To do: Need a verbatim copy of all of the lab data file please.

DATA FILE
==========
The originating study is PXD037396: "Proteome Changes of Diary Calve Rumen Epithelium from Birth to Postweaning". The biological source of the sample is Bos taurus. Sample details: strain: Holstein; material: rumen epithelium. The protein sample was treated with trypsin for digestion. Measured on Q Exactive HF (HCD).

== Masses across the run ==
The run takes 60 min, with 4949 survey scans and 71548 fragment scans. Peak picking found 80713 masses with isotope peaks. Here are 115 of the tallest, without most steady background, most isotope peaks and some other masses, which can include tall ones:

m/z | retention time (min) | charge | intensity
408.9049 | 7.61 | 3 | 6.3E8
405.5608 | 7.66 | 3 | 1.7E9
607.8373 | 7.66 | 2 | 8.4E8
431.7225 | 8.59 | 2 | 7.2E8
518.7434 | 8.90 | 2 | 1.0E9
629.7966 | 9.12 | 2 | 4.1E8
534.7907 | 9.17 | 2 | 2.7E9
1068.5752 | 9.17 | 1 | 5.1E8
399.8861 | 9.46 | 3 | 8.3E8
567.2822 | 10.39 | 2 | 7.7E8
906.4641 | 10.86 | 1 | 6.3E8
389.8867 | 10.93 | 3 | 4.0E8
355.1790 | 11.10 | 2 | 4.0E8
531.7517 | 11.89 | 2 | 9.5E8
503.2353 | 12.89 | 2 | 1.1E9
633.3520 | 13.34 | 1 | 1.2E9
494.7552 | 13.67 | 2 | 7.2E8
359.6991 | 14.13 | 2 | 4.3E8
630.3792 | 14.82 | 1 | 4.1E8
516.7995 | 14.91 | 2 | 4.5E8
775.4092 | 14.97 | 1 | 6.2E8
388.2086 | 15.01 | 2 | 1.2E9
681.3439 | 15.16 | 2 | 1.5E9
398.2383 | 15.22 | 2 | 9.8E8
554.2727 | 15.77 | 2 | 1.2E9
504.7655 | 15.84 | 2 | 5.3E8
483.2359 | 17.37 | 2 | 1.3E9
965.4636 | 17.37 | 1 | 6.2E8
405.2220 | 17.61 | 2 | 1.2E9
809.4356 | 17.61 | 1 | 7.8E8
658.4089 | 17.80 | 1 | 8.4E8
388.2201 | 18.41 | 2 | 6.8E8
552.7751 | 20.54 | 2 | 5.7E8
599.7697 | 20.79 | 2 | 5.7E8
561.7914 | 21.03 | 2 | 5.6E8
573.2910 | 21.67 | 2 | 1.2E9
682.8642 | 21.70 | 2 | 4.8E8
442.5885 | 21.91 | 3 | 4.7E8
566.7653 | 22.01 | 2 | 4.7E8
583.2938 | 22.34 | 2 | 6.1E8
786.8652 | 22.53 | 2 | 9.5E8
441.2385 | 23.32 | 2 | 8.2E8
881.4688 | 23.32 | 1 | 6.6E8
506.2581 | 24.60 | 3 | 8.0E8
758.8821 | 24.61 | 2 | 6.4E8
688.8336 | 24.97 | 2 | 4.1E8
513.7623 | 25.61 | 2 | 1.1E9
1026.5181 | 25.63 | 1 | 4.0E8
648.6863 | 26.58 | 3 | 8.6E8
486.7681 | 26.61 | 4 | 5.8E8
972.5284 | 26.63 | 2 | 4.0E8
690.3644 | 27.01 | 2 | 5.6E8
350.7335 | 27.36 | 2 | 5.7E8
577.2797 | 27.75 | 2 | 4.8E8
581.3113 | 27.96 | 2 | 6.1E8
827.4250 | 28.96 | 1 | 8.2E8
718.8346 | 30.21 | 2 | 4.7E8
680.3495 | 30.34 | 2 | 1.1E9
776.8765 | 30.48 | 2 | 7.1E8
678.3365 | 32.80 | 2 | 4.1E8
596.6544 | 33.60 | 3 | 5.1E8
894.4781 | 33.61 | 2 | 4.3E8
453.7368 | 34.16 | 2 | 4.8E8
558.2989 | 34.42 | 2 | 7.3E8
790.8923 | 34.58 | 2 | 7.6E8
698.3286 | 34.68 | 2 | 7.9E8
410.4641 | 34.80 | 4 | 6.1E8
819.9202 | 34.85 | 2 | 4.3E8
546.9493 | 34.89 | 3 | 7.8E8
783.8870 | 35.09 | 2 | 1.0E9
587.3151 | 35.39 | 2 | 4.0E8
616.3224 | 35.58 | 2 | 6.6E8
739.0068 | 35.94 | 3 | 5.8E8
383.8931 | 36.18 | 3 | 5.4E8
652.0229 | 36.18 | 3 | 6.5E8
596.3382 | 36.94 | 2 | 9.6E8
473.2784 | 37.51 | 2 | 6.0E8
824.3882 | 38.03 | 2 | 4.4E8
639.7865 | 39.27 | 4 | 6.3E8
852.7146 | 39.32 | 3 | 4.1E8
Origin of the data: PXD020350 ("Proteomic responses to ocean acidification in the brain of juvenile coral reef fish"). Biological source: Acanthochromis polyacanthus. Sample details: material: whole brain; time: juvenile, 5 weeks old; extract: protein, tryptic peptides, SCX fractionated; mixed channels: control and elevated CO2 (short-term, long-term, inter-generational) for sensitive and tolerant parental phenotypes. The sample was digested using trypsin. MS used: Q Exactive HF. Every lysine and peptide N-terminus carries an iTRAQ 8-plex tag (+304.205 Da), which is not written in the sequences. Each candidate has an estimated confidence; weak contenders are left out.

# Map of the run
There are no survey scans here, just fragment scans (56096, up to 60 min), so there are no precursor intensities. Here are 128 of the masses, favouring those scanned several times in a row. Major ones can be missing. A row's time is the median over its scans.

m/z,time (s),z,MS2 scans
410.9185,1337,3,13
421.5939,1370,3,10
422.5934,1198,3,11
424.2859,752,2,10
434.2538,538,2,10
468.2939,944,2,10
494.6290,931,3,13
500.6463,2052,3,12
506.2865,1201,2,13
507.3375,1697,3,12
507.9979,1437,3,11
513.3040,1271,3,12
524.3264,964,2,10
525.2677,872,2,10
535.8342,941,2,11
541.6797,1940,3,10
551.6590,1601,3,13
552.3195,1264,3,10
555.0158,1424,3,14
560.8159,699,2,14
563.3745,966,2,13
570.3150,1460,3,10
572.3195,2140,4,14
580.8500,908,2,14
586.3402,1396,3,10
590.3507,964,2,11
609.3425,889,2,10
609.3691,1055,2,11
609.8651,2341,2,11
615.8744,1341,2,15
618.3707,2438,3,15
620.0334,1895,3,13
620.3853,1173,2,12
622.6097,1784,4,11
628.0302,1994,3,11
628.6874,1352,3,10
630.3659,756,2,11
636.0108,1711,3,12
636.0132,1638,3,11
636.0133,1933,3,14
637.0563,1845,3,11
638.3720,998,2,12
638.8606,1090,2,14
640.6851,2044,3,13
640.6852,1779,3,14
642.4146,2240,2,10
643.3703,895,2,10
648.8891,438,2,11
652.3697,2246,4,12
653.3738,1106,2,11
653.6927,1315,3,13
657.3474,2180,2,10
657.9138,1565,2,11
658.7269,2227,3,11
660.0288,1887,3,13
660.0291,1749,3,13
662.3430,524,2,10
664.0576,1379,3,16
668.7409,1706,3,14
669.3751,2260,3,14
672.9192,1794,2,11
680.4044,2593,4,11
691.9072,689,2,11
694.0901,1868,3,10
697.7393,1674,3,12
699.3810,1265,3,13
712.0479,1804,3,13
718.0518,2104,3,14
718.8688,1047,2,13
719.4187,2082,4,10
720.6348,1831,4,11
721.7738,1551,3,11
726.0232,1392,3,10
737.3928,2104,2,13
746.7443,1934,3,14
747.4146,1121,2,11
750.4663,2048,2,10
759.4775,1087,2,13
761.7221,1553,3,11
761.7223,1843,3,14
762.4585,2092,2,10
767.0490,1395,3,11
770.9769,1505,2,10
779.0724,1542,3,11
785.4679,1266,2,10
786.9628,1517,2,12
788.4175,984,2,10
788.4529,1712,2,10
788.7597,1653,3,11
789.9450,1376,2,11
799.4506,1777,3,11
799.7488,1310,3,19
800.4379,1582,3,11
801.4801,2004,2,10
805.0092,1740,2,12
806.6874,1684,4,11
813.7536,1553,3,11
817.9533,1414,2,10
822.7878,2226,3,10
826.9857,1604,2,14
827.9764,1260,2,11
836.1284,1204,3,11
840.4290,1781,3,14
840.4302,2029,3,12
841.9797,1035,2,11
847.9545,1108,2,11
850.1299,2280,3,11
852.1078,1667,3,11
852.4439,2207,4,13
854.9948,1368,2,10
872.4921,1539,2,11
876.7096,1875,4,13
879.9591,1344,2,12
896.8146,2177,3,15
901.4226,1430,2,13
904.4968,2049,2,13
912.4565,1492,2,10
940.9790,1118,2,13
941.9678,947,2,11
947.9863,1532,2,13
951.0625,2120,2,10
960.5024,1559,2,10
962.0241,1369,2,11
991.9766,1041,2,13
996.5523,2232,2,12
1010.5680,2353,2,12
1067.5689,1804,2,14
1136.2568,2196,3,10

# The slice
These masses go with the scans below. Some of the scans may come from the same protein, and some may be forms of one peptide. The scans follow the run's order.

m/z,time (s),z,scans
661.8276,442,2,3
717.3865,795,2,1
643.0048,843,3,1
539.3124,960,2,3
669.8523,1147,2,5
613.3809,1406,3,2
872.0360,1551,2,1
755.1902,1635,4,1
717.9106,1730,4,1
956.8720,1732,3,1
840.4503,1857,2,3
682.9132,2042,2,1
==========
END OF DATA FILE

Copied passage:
The originating study is PXD037396: "Proteome Changes of Diary Calve Rumen Epithelium from Birth to Postweaning". The biological source of the sample is Bos taurus. Sample details: strain: Holstein; material: rumen epithelium. The protein sample was treated with trypsin for digestion. Measured on Q Exactive HF (HCD).

== Masses across the run ==
The run takes 60 min, with 4949 survey scans and 71548 fragment scans. Peak picking found 80713 masses with isotope peaks. Here are 115 of the tallest, without most steady background, most isotope peaks and some other masses, which can include tall ones:

m/z | retention time (min) | charge | intensity
408.9049 | 7.61 | 3 | 6.3E8
405.5608 | 7.66 | 3 | 1.7E9
607.8373 | 7.66 | 2 | 8.4E8
431.7225 | 8.59 | 2 | 7.2E8
518.7434 | 8.90 | 2 | 1.0E9
629.7966 | 9.12 | 2 | 4.1E8
534.7907 | 9.17 | 2 | 2.7E9
1068.5752 | 9.17 | 1 | 5.1E8
399.8861 | 9.46 | 3 | 8.3E8
567.2822 | 10.39 | 2 | 7.7E8
906.4641 | 10.86 | 1 | 6.3E8
389.8867 | 10.93 | 3 | 4.0E8
355.1790 | 11.10 | 2 | 4.0E8
531.7517 | 11.89 | 2 | 9.5E8
503.2353 | 12.89 | 2 | 1.1E9
633.3520 | 13.34 | 1 | 1.2E9
494.7552 | 13.67 | 2 | 7.2E8
359.6991 | 14.13 | 2 | 4.3E8
630.3792 | 14.82 | 1 | 4.1E8
516.7995 | 14.91 | 2 | 4.5E8
775.4092 | 14.97 | 1 | 6.2E8
388.2086 | 15.01 | 2 | 1.2E9
681.3439 | 15.16 | 2 | 1.5E9
398.2383 | 15.22 | 2 | 9.8E8
554.2727 | 15.77 | 2 | 1.2E9
504.7655 | 15.84 | 2 | 5.3E8
483.2359 | 17.37 | 2 | 1.3E9
965.4636 | 17.37 | 1 | 6.2E8
405.2220 | 17.61 | 2 | 1.2E9
809.4356 | 17.61 | 1 | 7.8E8
658.4089 | 17.80 | 1 | 8.4E8
388.2201 | 18.41 | 2 | 6.8E8
552.7751 | 20.54 | 2 | 5.7E8
599.7697 | 20.79 | 2 | 5.7E8
561.7914 | 21.03 | 2 | 5.6E8
573.2910 | 21.67 | 2 | 1.2E9
682.8642 | 21.70 | 2 | 4.8E8
442.5885 | 21.91 | 3 | 4.7E8
566.7653 | 22.01 | 2 | 4.7E8
583.2938 | 22.34 | 2 | 6.1E8
786.8652 | 22.53 | 2 | 9.5E8
441.2385 | 23.32 | 2 | 8.2E8
881.4688 | 23.32 | 1 | 6.6E8
506.2581 | 24.60 | 3 | 8.0E8
758.8821 | 24.61 | 2 | 6.4E8
688.8336 | 24.97 | 2 | 4.1E8
513.7623 | 25.61 | 2 | 1.1E9
1026.5181 | 25.63 | 1 | 4.0E8
648.6863 | 26.58 | 3 | 8.6E8
486.7681 | 26.61 | 4 | 5.8E8
972.5284 | 26.63 | 2 | 4.0E8
690.3644 | 27.01 | 2 | 5.6E8
350.7335 | 27.36 | 2 | 5.7E8
577.2797 | 27.75 | 2 | 4.8E8
581.3113 | 27.96 | 2 | 6.1E8
827.4250 | 28.96 | 1 | 8.2E8
718.8346 | 30.21 | 2 | 4.7E8
680.3495 | 30.34 | 2 | 1.1E9
776.8765 | 30.48 | 2 | 7.1E8
678.3365 | 32.80 | 2 | 4.1E8
596.6544 | 33.60 | 3 | 5.1E8
894.4781 | 33.61 | 2 | 4.3E8
453.7368 | 34.16 | 2 | 4.8E8
558.2989 | 34.42 | 2 | 7.3E8
790.8923 | 34.58 | 2 | 7.6E8
698.3286 | 34.68 | 2 | 7.9E8
410.4641 | 34.80 | 4 | 6.1E8
819.9202 | 34.85 | 2 | 4.3E8
546.9493 | 34.89 | 3 | 7.8E8
783.8870 | 35.09 | 2 | 1.0E9
587.3151 | 35.39 | 2 | 4.0E8
616.3224 | 35.58 | 2 | 6.6E8
739.0068 | 35.94 | 3 | 5.8E8
383.8931 | 36.18 | 3 | 5.4E8
652.0229 | 36.18 | 3 | 6.5E8
596.3382 | 36.94 | 2 | 9.6E8
473.2784 | 37.51 | 2 | 6.0E8
824.3882 | 38.03 | 2 | 4.4E8
639.7865 | 39.27 | 4 | 6.3E8
852.7146 | 39.32 | 3 | 4.1E8
Origin of the data: PXD020350 ("Proteomic responses to ocean acidification in the brain of juvenile coral reef fish"). Biological source: Acanthochromis polyacanthus. Sample details: material: whole brain; time: juvenile, 5 weeks old; extract: protein, tryptic peptides, SCX fractionated; mixed channels: control and elevated CO2 (short-term, long-term, inter-generational) for sensitive and tolerant parental phenotypes. The sample was digested using trypsin. MS used: Q Exactive HF. Every lysine and peptide N-terminus carries an iTRAQ 8-plex tag (+304.205 Da), which is not written in the sequences. Each candidate has an estimated confidence; weak contenders are left out.

# Map of the run
There are no survey scans here, just fragment scans (56096, up to 60 min), so there are no precursor intensities. Here are 128 of the masses, favouring those scanned several times in a row. Major ones can be missing. A row's time is the median over its scans.

m/z,time (s),z,MS2 scans
410.9185,1337,3,13
421.5939,1370,3,10
422.5934,1198,3,11
424.2859,752,2,10
434.2538,538,2,10
468.2939,944,2,10
494.6290,931,3,13
500.6463,2052,3,12
506.2865,1201,2,13
507.3375,1697,3,12
507.9979,1437,3,11
513.3040,1271,3,12
524.3264,964,2,10
525.2677,872,2,10
535.8342,941,2,11
541.6797,1940,3,10
551.6590,1601,3,13
552.3195,1264,3,10
555.0158,1424,3,14
560.8159,699,2,14
563.3745,966,2,13
570.3150,1460,3,10
572.3195,2140,4,14
580.8500,908,2,14
586.3402,1396,3,10
590.3507,964,2,11
609.3425,889,2,10
609.3691,1055,2,11
609.8651,2341,2,11
615.8744,1341,2,15
618.3707,2438,3,15
620.0334,1895,3,13
620.3853,1173,2,12
622.6097,1784,4,11
628.0302,1994,3,11
628.6874,1352,3,10
630.3659,756,2,11
636.0108,1711,3,12
636.0132,1638,3,11
636.0133,1933,3,14
637.0563,1845,3,11
638.3720,998,2,12
638.8606,1090,2,14
640.6851,2044,3,13
640.6852,1779,3,14
642.4146,2240,2,10
643.3703,895,2,10
648.8891,438,2,11
652.3697,2246,4,12
653.3738,1106,2,11
653.6927,1315,3,13
657.3474,2180,2,10
657.9138,1565,2,11
658.7269,2227,3,11
660.0288,1887,3,13
660.0291,1749,3,13
662.3430,524,2,10
664.0576,1379,3,16
668.7409,1706,3,14
669.3751,2260,3,14
672.9192,1794,2,11
680.4044,2593,4,11
691.9072,689,2,11
694.0901,1868,3,10
697.7393,1674,3,12
699.3810,1265,3,13
712.0479,1804,3,13
718.0518,2104,3,14
718.8688,1047,2,13
719.4187,2082,4,10
720.6348,1831,4,11
721.7738,1551,3,11
726.0232,1392,3,10
737.3928,2104,2,13
746.7443,1934,3,14
747.4146,1121,2,11
750.4663,2048,2,10
759.4775,1087,2,13
761.7221,1553,3,11
761.7223,1843,3,14
762.4585,2092,2,10
767.0490,1395,3,11
770.9769,1505,2,10
779.0724,1542,3,11
785.4679,1266,2,10
786.9628,1517,2,12
788.4175,984,2,10
788.4529,1712,2,10
788.7597,1653,3,11
789.9450,1376,2,11
799.4506,1777,3,11
799.7488,1310,3,19
800.4379,1582,3,11
801.4801,2004,2,10
805.0092,1740,2,12
806.6874,1684,4,11
813.7536,1553,3,11
817.9533,1414,2,10
822.7878,2226,3,10
826.9857,1604,2,14
827.9764,1260,2,11
836.1284,1204,3,11
840.4290,1781,3,14
840.4302,2029,3,12
841.9797,1035,2,11
847.9545,1108,2,11
850.1299,2280,3,11
852.1078,1667,3,11
852.4439,2207,4,13
854.9948,1368,2,10
872.4921,1539,2,11
876.7096,1875,4,13
879.9591,1344,2,12
896.8146,2177,3,15
901.4226,1430,2,13
904.4968,2049,2,13
912.4565,1492,2,10
940.9790,1118,2,13
941.9678,947,2,11
947.9863,1532,2,13
951.0625,2120,2,10
960.5024,1559,2,10
962.0241,1369,2,11
991.9766,1041,2,13
996.5523,2232,2,12
1010.5680,2353,2,12
1067.5689,1804,2,14
1136.2568,2196,3,10

# The slice
These masses go with the scans below. Some of the scans may come from the same protein, and some may be forms of one peptide. The scans follow the run's order.

m/z,time (s),z,scans
661.8276,442,2,3
717.3865,795,2,1
643.0048,843,3,1
539.3124,960,2,3
669.8523,1147,2,5
613.3809,1406,3,2
872.0360,1551,2,1
755.1902,1635,4,1
717.9106,1730,4,1
956.8720,1732,3,1
840.4503,1857,2,3
682.9132,2042,2,1